The First World Battle of the Bands Final
Author: Melanie Selby (photography by Jason Hailes and Jaggedy Ann)
Chuganaut (above) impressed with their overall performance.
Las Vegas girl rockers Jaggedy Ann (below) won points for their image.
Lump (above) from the Gold Coast displayed fine musicianship while Hong Kong's Audiotraffic's (below) strength was in their songwriting.
According to Chuganaut's guitarist Nail, the band were "absolutely buzzing" after the win. "To even get that far was amazing, but to win it - well I'm kinda lost for words, but am very happy and can't stop smiling," he said.
Having the opportunity to share the stage with the international bands - girl rock band Jaggedy Ann from Las Vegas, Gold Coast progressive rock band Lump and indie rockers Audiotraffic from Hong Kong - was a valuable opportunity.
"It was great. The other bands were really cool and I can't say enough good things about them. I mean, if you took the competition aspect away from it it would've been a wicked concert in itself. Hats off to those guys and girls - they travelled a long way to come and play," says Nail.
A team of six judges, comprised of musicians and industry representatives, marked the bands on their professionalism, songwriting skills, musicianship, image, interaction on stage, crowd response, potential, singing ability, originality and entertainment factor.
While all the bands had skill and potential, judge Geoff Fitzpatrick said Chuganaut were clear winners on the night.
"They were ahead of all the other bands with their originality, they had an extremely polished show and didn't sound like anything I'd heard before. You couldn't predict where their songs were going to go and that held my interest."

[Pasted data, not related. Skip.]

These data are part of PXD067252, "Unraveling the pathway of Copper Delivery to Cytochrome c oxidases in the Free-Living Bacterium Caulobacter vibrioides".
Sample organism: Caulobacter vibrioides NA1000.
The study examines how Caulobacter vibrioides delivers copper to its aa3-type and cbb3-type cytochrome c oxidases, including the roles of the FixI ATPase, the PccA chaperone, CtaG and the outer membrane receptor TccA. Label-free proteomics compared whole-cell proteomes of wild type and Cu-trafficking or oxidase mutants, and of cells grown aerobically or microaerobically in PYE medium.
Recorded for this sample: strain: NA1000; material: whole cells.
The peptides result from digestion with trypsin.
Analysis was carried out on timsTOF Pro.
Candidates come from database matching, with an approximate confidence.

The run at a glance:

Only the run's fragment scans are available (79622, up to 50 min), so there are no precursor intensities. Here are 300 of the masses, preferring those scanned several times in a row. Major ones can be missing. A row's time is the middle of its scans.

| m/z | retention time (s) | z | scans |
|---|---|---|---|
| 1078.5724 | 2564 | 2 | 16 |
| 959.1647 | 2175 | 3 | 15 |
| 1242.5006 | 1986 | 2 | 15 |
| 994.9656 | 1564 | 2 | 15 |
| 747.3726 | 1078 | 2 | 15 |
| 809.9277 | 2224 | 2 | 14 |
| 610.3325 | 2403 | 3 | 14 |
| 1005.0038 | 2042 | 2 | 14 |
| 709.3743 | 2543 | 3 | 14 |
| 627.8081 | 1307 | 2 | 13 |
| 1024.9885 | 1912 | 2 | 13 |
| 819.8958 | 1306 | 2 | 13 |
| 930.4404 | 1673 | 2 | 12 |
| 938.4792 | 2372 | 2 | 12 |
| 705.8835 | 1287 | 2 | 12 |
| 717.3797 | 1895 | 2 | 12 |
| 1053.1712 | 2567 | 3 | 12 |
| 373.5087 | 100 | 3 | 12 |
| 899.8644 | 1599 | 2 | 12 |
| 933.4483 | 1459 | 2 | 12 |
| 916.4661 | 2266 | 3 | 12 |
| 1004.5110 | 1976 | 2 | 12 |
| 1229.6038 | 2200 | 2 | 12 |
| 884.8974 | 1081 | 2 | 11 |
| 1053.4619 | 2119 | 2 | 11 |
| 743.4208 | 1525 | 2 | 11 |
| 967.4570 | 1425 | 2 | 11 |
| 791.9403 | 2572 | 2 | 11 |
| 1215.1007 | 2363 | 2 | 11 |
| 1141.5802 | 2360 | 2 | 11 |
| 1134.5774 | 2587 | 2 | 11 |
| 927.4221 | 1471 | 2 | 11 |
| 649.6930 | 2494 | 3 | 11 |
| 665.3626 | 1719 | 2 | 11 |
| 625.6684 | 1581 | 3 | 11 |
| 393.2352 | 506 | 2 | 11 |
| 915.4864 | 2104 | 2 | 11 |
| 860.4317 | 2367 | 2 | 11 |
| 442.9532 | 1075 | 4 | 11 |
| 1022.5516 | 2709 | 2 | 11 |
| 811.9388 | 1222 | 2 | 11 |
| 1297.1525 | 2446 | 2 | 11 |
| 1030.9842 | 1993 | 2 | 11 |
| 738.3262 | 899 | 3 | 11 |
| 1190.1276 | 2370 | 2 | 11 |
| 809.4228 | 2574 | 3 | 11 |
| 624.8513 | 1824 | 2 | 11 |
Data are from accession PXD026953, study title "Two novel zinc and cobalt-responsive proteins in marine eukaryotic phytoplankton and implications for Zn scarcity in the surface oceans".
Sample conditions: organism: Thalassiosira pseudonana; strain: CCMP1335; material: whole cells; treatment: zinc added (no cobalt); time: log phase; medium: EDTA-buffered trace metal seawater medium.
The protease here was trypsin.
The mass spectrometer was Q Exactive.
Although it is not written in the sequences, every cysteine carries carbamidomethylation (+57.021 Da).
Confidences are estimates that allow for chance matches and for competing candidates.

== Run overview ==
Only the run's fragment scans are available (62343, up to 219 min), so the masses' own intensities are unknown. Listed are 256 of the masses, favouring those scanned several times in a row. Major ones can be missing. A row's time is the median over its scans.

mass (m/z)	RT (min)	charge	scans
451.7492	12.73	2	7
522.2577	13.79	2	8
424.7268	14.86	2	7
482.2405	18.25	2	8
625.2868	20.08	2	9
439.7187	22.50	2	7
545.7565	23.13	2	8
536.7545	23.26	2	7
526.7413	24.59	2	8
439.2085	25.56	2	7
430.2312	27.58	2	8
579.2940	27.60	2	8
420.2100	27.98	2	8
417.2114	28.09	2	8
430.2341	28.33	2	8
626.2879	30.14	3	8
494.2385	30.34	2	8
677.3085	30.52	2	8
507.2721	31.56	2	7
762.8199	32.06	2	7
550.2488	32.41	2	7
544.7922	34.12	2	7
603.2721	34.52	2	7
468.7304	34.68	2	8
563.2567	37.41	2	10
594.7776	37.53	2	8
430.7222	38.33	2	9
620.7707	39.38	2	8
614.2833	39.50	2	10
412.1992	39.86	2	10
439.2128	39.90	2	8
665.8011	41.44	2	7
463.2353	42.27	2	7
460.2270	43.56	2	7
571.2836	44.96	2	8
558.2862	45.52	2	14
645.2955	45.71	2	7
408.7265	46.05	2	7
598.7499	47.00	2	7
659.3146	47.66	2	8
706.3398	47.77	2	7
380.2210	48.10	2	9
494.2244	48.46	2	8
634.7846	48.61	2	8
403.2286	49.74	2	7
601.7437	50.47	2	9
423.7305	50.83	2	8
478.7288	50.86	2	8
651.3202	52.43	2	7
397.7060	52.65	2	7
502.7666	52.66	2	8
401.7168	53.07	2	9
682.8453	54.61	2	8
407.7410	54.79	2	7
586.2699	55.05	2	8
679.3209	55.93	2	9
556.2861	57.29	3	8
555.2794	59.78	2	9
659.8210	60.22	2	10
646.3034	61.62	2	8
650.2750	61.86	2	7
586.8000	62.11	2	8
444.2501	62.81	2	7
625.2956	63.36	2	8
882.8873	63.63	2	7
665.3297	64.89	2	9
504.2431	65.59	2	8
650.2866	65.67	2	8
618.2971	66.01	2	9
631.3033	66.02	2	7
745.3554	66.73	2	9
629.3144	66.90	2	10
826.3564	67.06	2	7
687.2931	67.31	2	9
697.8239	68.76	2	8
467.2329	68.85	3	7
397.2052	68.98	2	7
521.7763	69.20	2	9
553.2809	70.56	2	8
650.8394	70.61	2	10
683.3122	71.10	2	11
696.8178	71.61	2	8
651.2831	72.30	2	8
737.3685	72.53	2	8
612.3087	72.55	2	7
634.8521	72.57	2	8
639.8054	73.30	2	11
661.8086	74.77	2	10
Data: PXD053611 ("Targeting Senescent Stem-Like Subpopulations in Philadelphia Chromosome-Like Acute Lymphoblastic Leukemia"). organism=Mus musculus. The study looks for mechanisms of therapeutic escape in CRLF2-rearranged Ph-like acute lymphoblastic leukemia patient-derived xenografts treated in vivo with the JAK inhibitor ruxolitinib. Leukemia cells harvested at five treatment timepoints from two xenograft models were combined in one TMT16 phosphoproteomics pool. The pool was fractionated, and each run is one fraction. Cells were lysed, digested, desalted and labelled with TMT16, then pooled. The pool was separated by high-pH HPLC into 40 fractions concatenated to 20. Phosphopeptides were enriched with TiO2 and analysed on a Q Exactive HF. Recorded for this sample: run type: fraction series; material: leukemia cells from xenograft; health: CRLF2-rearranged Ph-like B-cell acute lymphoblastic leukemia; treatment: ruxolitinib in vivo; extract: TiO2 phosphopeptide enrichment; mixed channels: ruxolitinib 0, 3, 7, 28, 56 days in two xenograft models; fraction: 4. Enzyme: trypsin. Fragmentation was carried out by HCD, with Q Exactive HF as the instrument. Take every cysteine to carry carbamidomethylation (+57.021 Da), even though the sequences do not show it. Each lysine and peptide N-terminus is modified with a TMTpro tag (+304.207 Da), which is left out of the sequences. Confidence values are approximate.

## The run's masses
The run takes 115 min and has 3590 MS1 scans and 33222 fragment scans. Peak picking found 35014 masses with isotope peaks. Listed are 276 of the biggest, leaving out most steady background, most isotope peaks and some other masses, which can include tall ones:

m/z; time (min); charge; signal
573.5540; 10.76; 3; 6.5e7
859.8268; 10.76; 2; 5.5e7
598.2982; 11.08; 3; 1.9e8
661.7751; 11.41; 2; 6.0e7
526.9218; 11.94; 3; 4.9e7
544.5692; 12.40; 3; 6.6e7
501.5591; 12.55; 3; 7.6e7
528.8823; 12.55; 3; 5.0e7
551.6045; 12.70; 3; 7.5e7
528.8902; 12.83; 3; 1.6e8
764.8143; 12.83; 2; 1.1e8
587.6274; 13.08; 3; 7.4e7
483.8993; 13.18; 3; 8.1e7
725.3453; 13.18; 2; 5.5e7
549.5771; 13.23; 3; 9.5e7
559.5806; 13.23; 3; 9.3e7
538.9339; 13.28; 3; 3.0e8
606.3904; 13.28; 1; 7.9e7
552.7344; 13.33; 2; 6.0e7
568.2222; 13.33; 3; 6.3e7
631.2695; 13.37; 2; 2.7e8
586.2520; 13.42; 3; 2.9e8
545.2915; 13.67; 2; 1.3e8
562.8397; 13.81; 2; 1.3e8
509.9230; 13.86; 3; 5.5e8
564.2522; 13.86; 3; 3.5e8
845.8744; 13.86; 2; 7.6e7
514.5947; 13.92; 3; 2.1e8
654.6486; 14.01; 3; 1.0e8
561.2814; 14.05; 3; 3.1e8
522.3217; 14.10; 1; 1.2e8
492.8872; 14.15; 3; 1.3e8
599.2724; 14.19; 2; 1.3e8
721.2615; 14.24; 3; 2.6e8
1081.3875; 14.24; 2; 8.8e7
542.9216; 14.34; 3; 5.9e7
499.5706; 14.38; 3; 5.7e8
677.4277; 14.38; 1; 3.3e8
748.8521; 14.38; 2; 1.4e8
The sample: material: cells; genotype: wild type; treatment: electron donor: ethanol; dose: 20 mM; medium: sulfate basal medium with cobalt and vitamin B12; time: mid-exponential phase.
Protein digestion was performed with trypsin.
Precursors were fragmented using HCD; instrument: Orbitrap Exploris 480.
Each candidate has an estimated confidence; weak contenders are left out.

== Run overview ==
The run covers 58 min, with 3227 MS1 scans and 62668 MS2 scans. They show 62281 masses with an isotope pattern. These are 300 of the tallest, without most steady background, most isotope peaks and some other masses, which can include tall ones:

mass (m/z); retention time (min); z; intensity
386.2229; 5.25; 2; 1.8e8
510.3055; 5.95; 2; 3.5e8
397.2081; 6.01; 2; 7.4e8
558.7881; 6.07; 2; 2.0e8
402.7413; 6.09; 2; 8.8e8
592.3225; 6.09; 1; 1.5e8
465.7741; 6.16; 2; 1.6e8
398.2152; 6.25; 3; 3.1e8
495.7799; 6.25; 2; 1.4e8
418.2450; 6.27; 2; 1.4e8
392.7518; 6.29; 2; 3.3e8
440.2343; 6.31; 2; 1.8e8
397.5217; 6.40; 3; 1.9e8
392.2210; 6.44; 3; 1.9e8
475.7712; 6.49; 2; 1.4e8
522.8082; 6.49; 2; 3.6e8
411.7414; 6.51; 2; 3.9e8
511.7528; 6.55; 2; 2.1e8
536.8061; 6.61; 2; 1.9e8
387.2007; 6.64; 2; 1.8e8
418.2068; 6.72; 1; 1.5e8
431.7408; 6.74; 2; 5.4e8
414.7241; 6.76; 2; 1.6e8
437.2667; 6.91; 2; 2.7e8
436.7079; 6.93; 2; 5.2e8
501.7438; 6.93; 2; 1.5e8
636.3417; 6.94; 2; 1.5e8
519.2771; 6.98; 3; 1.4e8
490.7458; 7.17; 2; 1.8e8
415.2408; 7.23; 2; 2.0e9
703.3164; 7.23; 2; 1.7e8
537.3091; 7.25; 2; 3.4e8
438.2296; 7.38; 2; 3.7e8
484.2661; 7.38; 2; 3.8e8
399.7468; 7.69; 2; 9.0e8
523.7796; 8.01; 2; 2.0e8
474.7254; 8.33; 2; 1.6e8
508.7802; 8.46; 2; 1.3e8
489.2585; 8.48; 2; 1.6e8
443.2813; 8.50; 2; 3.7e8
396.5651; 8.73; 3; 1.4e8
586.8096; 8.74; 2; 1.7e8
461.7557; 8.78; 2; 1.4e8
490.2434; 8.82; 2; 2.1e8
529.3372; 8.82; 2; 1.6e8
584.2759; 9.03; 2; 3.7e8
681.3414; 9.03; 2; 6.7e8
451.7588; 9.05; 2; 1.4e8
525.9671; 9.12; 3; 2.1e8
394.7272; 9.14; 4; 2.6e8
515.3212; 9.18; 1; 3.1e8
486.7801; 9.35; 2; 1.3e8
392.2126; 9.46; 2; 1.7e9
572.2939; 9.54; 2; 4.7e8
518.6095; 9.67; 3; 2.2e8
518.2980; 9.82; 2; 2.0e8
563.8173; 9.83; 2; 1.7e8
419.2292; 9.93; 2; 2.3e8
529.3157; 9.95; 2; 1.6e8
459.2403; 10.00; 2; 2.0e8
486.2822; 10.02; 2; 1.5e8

Over 200 bands took part in the NZ arm of competition which was held in 15 venues throughout the country over nine weeks. Chuganaut were one of nine bands to compete in the NZ finalat the same venue in early October.
This is the first year the long running Battle of the Bands has been taken to the international arena. Having established it 13 years ago, organiser Andrew Featherstone said he decided to take the competition further afield as he was receiving entries from America and Australia for the NZ competition.
"I was also doing more and more international business so I am on a quest to expand my successful business in NZ to other places," says Featherstone whose Intergalactic Records label is home to this issue's cover metallers 8 Foot Sativa.
Featherstone admits that before the final he was anxious about how it might look if the local act did win but the result was by a clear majority and the other bands were quite accepting of it.
"Good on them. They were the band that consistently won in each category. It may look a bit weird internationally but you can't discriminate against the Kiwis because it was held here."
Chuganaut won the opportunity to have a single recorded at Area 51 studios, released by Intergalactic Records and also picked up a stack of Rockshop vouchers.
Having pulled off the improbable by taking our local band war offshore successfully, he says the World Battle of the Bands is set to be a permanent feature with more countries to be added to the competition next year.